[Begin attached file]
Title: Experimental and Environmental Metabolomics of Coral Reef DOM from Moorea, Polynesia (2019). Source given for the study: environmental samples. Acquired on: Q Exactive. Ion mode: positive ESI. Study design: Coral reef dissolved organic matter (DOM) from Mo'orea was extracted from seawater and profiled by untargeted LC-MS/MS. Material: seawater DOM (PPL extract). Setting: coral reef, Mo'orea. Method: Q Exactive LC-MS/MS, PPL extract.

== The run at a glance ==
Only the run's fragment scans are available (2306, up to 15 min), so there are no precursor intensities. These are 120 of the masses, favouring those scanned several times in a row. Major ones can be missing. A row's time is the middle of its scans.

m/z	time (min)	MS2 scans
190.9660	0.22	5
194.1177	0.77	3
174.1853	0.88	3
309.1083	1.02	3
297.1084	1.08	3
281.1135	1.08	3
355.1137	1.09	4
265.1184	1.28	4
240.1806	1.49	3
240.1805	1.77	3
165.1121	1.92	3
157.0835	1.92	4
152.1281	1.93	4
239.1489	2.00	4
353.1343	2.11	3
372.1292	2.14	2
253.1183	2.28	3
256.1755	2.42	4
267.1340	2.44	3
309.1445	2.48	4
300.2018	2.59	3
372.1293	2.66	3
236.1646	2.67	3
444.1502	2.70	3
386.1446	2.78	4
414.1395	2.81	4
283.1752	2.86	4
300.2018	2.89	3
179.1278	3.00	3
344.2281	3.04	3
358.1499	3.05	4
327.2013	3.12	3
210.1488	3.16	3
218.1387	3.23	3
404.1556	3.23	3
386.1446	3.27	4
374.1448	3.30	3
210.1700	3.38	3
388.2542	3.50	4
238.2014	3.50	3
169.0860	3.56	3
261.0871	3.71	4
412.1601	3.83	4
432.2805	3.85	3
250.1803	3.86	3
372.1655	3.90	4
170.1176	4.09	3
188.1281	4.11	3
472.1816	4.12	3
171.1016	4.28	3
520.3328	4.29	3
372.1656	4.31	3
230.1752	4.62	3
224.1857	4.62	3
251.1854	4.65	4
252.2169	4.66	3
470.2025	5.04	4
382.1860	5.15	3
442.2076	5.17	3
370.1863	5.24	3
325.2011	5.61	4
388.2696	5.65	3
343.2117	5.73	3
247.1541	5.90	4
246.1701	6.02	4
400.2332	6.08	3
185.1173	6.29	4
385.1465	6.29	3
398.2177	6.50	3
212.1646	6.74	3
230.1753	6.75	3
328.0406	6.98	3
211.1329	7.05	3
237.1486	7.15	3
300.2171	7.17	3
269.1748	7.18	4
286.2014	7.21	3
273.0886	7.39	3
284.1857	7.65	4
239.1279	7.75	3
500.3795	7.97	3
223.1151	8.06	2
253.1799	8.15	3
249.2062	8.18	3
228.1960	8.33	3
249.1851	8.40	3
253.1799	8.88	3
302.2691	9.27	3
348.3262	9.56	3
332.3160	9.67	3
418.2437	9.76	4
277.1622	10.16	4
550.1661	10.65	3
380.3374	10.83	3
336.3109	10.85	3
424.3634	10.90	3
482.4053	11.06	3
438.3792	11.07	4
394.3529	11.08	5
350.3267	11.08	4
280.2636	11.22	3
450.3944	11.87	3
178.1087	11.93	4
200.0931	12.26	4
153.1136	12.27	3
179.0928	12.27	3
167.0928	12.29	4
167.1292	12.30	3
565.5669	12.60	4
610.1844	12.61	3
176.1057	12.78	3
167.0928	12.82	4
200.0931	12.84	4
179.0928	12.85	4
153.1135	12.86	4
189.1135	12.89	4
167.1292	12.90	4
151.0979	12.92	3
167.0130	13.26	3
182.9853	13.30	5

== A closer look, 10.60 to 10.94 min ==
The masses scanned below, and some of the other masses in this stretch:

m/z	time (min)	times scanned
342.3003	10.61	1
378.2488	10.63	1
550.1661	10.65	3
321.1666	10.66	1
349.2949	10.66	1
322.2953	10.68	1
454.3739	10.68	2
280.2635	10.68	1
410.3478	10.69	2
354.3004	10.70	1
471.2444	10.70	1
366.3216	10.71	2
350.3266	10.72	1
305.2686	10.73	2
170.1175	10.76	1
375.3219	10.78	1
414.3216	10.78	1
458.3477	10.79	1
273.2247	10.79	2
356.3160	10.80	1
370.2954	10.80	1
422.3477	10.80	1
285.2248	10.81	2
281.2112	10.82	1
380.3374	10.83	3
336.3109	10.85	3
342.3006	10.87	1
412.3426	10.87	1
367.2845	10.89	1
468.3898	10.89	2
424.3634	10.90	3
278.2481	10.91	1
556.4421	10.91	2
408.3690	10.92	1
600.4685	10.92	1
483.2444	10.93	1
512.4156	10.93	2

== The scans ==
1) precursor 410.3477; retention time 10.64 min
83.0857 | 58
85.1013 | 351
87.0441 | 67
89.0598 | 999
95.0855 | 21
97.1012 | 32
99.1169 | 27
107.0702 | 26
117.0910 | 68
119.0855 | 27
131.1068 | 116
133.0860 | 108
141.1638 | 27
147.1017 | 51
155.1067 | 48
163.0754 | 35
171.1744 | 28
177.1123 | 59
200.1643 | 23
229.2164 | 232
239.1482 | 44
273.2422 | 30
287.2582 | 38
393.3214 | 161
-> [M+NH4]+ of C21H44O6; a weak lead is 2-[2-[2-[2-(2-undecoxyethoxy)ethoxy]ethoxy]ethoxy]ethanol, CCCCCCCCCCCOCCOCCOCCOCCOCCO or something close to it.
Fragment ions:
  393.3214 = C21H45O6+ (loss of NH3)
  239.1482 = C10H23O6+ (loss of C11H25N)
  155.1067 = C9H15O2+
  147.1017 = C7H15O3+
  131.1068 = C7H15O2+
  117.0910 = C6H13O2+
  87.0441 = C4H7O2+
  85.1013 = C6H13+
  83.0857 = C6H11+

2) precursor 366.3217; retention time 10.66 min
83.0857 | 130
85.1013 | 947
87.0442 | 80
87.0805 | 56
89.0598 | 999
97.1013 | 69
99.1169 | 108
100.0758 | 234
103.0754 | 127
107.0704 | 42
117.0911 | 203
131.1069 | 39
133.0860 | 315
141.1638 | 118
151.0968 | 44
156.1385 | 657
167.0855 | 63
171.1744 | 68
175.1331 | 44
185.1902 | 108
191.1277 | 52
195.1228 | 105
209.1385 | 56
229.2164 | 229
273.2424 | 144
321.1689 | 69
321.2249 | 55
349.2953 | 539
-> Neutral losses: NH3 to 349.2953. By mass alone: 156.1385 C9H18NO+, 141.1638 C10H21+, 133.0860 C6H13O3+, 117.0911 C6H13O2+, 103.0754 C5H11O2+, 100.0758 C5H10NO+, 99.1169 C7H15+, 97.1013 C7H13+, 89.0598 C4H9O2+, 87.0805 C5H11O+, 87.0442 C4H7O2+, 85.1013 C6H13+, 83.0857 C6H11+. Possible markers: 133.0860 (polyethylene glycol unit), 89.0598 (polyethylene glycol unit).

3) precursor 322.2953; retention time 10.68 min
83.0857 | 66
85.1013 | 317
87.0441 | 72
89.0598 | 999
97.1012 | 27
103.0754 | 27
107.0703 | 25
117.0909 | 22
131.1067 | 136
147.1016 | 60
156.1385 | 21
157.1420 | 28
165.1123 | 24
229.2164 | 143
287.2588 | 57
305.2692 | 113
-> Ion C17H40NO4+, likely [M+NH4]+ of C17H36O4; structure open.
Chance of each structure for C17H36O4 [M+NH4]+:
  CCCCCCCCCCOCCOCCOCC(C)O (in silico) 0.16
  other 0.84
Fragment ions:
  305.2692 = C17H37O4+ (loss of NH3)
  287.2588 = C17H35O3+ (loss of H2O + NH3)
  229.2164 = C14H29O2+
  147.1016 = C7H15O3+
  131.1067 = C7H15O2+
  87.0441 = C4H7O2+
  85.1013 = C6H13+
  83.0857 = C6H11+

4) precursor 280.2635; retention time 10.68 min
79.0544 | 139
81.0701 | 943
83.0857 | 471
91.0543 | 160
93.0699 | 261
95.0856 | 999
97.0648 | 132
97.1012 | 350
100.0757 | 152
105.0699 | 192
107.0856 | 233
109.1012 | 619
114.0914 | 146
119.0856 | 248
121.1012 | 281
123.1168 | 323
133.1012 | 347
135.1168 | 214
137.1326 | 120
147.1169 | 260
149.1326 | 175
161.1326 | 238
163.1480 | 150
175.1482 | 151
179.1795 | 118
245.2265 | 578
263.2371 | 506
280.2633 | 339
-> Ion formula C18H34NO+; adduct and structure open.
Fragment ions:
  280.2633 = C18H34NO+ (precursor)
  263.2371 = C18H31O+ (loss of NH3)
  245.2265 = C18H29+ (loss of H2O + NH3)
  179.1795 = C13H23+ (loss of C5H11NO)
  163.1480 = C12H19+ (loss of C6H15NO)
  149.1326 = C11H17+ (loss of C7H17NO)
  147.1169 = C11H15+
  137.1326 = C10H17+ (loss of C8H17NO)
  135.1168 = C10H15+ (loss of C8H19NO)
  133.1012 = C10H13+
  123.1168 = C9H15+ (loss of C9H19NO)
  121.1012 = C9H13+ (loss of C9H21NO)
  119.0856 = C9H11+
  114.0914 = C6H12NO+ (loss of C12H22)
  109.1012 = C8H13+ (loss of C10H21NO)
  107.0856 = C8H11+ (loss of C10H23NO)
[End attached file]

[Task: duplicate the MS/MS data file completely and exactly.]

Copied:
Title: Experimental and Environmental Metabolomics of Coral Reef DOM from Moorea, Polynesia (2019). Source given for the study: environmental samples. Acquired on: Q Exactive. Ion mode: positive ESI. Study design: Coral reef dissolved organic matter (DOM) from Mo'orea was extracted from seawater and profiled by untargeted LC-MS/MS. Material: seawater DOM (PPL extract). Setting: coral reef, Mo'orea. Method: Q Exactive LC-MS/MS, PPL extract.

== The run at a glance ==
Only the run's fragment scans are available (2306, up to 15 min), so there are no precursor intensities. These are 120 of the masses, favouring those scanned several times in a row. Major ones can be missing. A row's time is the middle of its scans.

m/z	time (min)	MS2 scans
190.9660	0.22	5
194.1177	0.77	3
174.1853	0.88	3
309.1083	1.02	3
297.1084	1.08	3
281.1135	1.08	3
355.1137	1.09	4
265.1184	1.28	4
240.1806	1.49	3
240.1805	1.77	3
165.1121	1.92	3
157.0835	1.92	4
152.1281	1.93	4
239.1489	2.00	4
353.1343	2.11	3
372.1292	2.14	2
253.1183	2.28	3
256.1755	2.42	4
267.1340	2.44	3
309.1445	2.48	4
300.2018	2.59	3
372.1293	2.66	3
236.1646	2.67	3
444.1502	2.70	3
386.1446	2.78	4
414.1395	2.81	4
283.1752	2.86	4
300.2018	2.89	3
179.1278	3.00	3
344.2281	3.04	3
358.1499	3.05	4
327.2013	3.12	3
210.1488	3.16	3
218.1387	3.23	3
404.1556	3.23	3
386.1446	3.27	4
374.1448	3.30	3
210.1700	3.38	3
388.2542	3.50	4
238.2014	3.50	3
169.0860	3.56	3
261.0871	3.71	4
412.1601	3.83	4
432.2805	3.85	3
250.1803	3.86	3
372.1655	3.90	4
170.1176	4.09	3
188.1281	4.11	3
472.1816	4.12	3
171.1016	4.28	3
520.3328	4.29	3
372.1656	4.31	3
230.1752	4.62	3
224.1857	4.62	3
251.1854	4.65	4
252.2169	4.66	3
470.2025	5.04	4
382.1860	5.15	3
442.2076	5.17	3
370.1863	5.24	3
325.2011	5.61	4
388.2696	5.65	3
343.2117	5.73	3
247.1541	5.90	4
246.1701	6.02	4
400.2332	6.08	3
185.1173	6.29	4
385.1465	6.29	3
398.2177	6.50	3
212.1646	6.74	3
230.1753	6.75	3
328.0406	6.98	3
211.1329	7.05	3
237.1486	7.15	3
300.2171	7.17	3
269.1748	7.18	4
286.2014	7.21	3
273.0886	7.39	3
284.1857	7.65	4
239.1279	7.75	3
500.3795	7.97	3
223.1151	8.06	2
253.1799	8.15	3
249.2062	8.18	3
228.1960	8.33	3
249.1851	8.40	3
253.1799	8.88	3
302.2691	9.27	3
348.3262	9.56	3
332.3160	9.67	3
418.2437	9.76	4
277.1622	10.16	4
550.1661	10.65	3
380.3374	10.83	3
336.3109	10.85	3
424.3634	10.90	3
482.4053	11.06	3
438.3792	11.07	4
394.3529	11.08	5
350.3267	11.08	4
280.2636	11.22	3
450.3944	11.87	3
178.1087	11.93	4
200.0931	12.26	4
153.1136	12.27	3
179.0928	12.27	3
167.0928	12.29	4
167.1292	12.30	3
565.5669	12.60	4
610.1844	12.61	3
176.1057	12.78	3
167.0928	12.82	4
200.0931	12.84	4
179.0928	12.85	4
153.1135	12.86	4
189.1135	12.89	4
167.1292	12.90	4
151.0979	12.92	3
167.0130	13.26	3
182.9853	13.30	5

== A closer look, 10.60 to 10.94 min ==
The masses scanned below, and some of the other masses in this stretch:

m/z	time (min)	times scanned
342.3003	10.61	1
378.2488	10.63	1
550.1661	10.65	3
321.1666	10.66	1
349.2949	10.66	1
322.2953	10.68	1
454.3739	10.68	2
280.2635	10.68	1
410.3478	10.69	2
354.3004	10.70	1
471.2444	10.70	1
366.3216	10.71	2
350.3266	10.72	1
305.2686	10.73	2
170.1175	10.76	1
375.3219	10.78	1
414.3216	10.78	1
458.3477	10.79	1
273.2247	10.79	2
356.3160	10.80	1
370.2954	10.80	1
422.3477	10.80	1
285.2248	10.81	2
281.2112	10.82	1
380.3374	10.83	3
336.3109	10.85	3
342.3006	10.87	1
412.3426	10.87	1
367.2845	10.89	1
468.3898	10.89	2
424.3634	10.90	3
278.2481	10.91	1
556.4421	10.91	2
408.3690	10.92	1
600.4685	10.92	1
483.2444	10.93	1
512.4156	10.93	2

== The scans ==
1) precursor 410.3477; retention time 10.64 min
83.0857 | 58
85.1013 | 351
87.0441 | 67
89.0598 | 999
95.0855 | 21
97.1012 | 32
99.1169 | 27
107.0702 | 26
117.0910 | 68
119.0855 | 27
131.1068 | 116
133.0860 | 108
141.1638 | 27
147.1017 | 51
155.1067 | 48
163.0754 | 35
171.1744 | 28
177.1123 | 59
200.1643 | 23
229.2164 | 232
239.1482 | 44
273.2422 | 30
287.2582 | 38
393.3214 | 161
-> [M+NH4]+ of C21H44O6; a weak lead is 2-[2-[2-[2-(2-undecoxyethoxy)ethoxy]ethoxy]ethoxy]ethanol, CCCCCCCCCCCOCCOCCOCCOCCOCCO or something close to it.
Fragment ions:
  393.3214 = C21H45O6+ (loss of NH3)
  239.1482 = C10H23O6+ (loss of C11H25N)
  155.1067 = C9H15O2+
  147.1017 = C7H15O3+
  131.1068 = C7H15O2+
  117.0910 = C6H13O2+
  87.0441 = C4H7O2+
  85.1013 = C6H13+
  83.0857 = C6H11+

2) precursor 366.3217; retention time 10.66 min
83.0857 | 130
85.1013 | 947
87.0442 | 80
87.0805 | 56
89.0598 | 999
97.1013 | 69
99.1169 | 108
100.0758 | 234
103.0754 | 127
107.0704 | 42
117.0911 | 203
131.1069 | 39
133.0860 | 315
141.1638 | 118
151.0968 | 44
156.1385 | 657
167.0855 | 63
171.1744 | 68
175.1331 | 44
185.1902 | 108
191.1277 | 52
195.1228 | 105
209.1385 | 56
229.2164 | 229
273.2424 | 144
321.1689 | 69
321.2249 | 55
349.2953 | 539
-> Neutral losses: NH3 to 349.2953. By mass alone: 156.1385 C9H18NO+, 141.1638 C10H21+, 133.0860 C6H13O3+, 117.0911 C6H13O2+, 103.0754 C5H11O2+, 100.0758 C5H10NO+, 99.1169 C7H15+, 97.1013 C7H13+, 89.0598 C4H9O2+, 87.0805 C5H11O+, 87.0442 C4H7O2+, 85.1013 C6H13+, 83.0857 C6H11+. Possible markers: 133.0860 (polyethylene glycol unit), 89.0598 (polyethylene glycol unit).

3) precursor 322.2953; retention time 10.68 min
83.0857 | 66
85.1013 | 317
87.0441 | 72
89.0598 | 999
97.1012 | 27
103.0754 | 27
107.0703 | 25
117.0909 | 22
131.1067 | 136
147.1016 | 60
156.1385 | 21
157.1420 | 28
165.1123 | 24
229.2164 | 143
287.2588 | 57
305.2692 | 113
-> Ion C17H40NO4+, likely [M+NH4]+ of C17H36O4; structure open.
Chance of each structure for C17H36O4 [M+NH4]+:
  CCCCCCCCCCOCCOCCOCC(C)O (in silico) 0.16
  other 0.84
Fragment ions:
  305.2692 = C17H37O4+ (loss of NH3)
  287.2588 = C17H35O3+ (loss of H2O + NH3)
  229.2164 = C14H29O2+
  147.1016 = C7H15O3+
  131.1067 = C7H15O2+
  87.0441 = C4H7O2+
  85.1013 = C6H13+
  83.0857 = C6H11+

4) precursor 280.2635; retention time 10.68 min
79.0544 | 139
81.0701 | 943
83.0857 | 471
91.0543 | 160
93.0699 | 261
95.0856 | 999
97.0648 | 132
97.1012 | 350
100.0757 | 152
105.0699 | 192
107.0856 | 233
109.1012 | 619
114.0914 | 146
119.0856 | 248
121.1012 | 281
123.1168 | 323
133.1012 | 347
135.1168 | 214
137.1326 | 120
147.1169 | 260
149.1326 | 175
161.1326 | 238
163.1480 | 150
175.1482 | 151
179.1795 | 118
245.2265 | 578
263.2371 | 506
280.2633 | 339
-> Ion formula C18H34NO+; adduct and structure open.
Fragment ions:
  280.2633 = C18H34NO+ (precursor)
  263.2371 = C18H31O+ (loss of NH3)
  245.2265 = C18H29+ (loss of H2O + NH3)
  179.1795 = C13H23+ (loss of C5H11NO)
  163.1480 = C12H19+ (loss of C6H15NO)
  149.1326 = C11H17+ (loss of C7H17NO)
  147.1169 = C11H15+
  137.1326 = C10H17+ (loss of C8H17NO)
  135.1168 = C10H15+ (loss of C8H19NO)
  133.1012 = C10H13+
  123.1168 = C9H15+ (loss of C9H19NO)
  121.1012 = C9H13+ (loss of C9H21NO)
  119.0856 = C9H11+
  114.0914 = C6H12NO+ (loss of C12H22)
  109.1012 = C8H13+ (loss of C10H21NO)
  107.0856 = C8H11+ (loss of C10H23NO)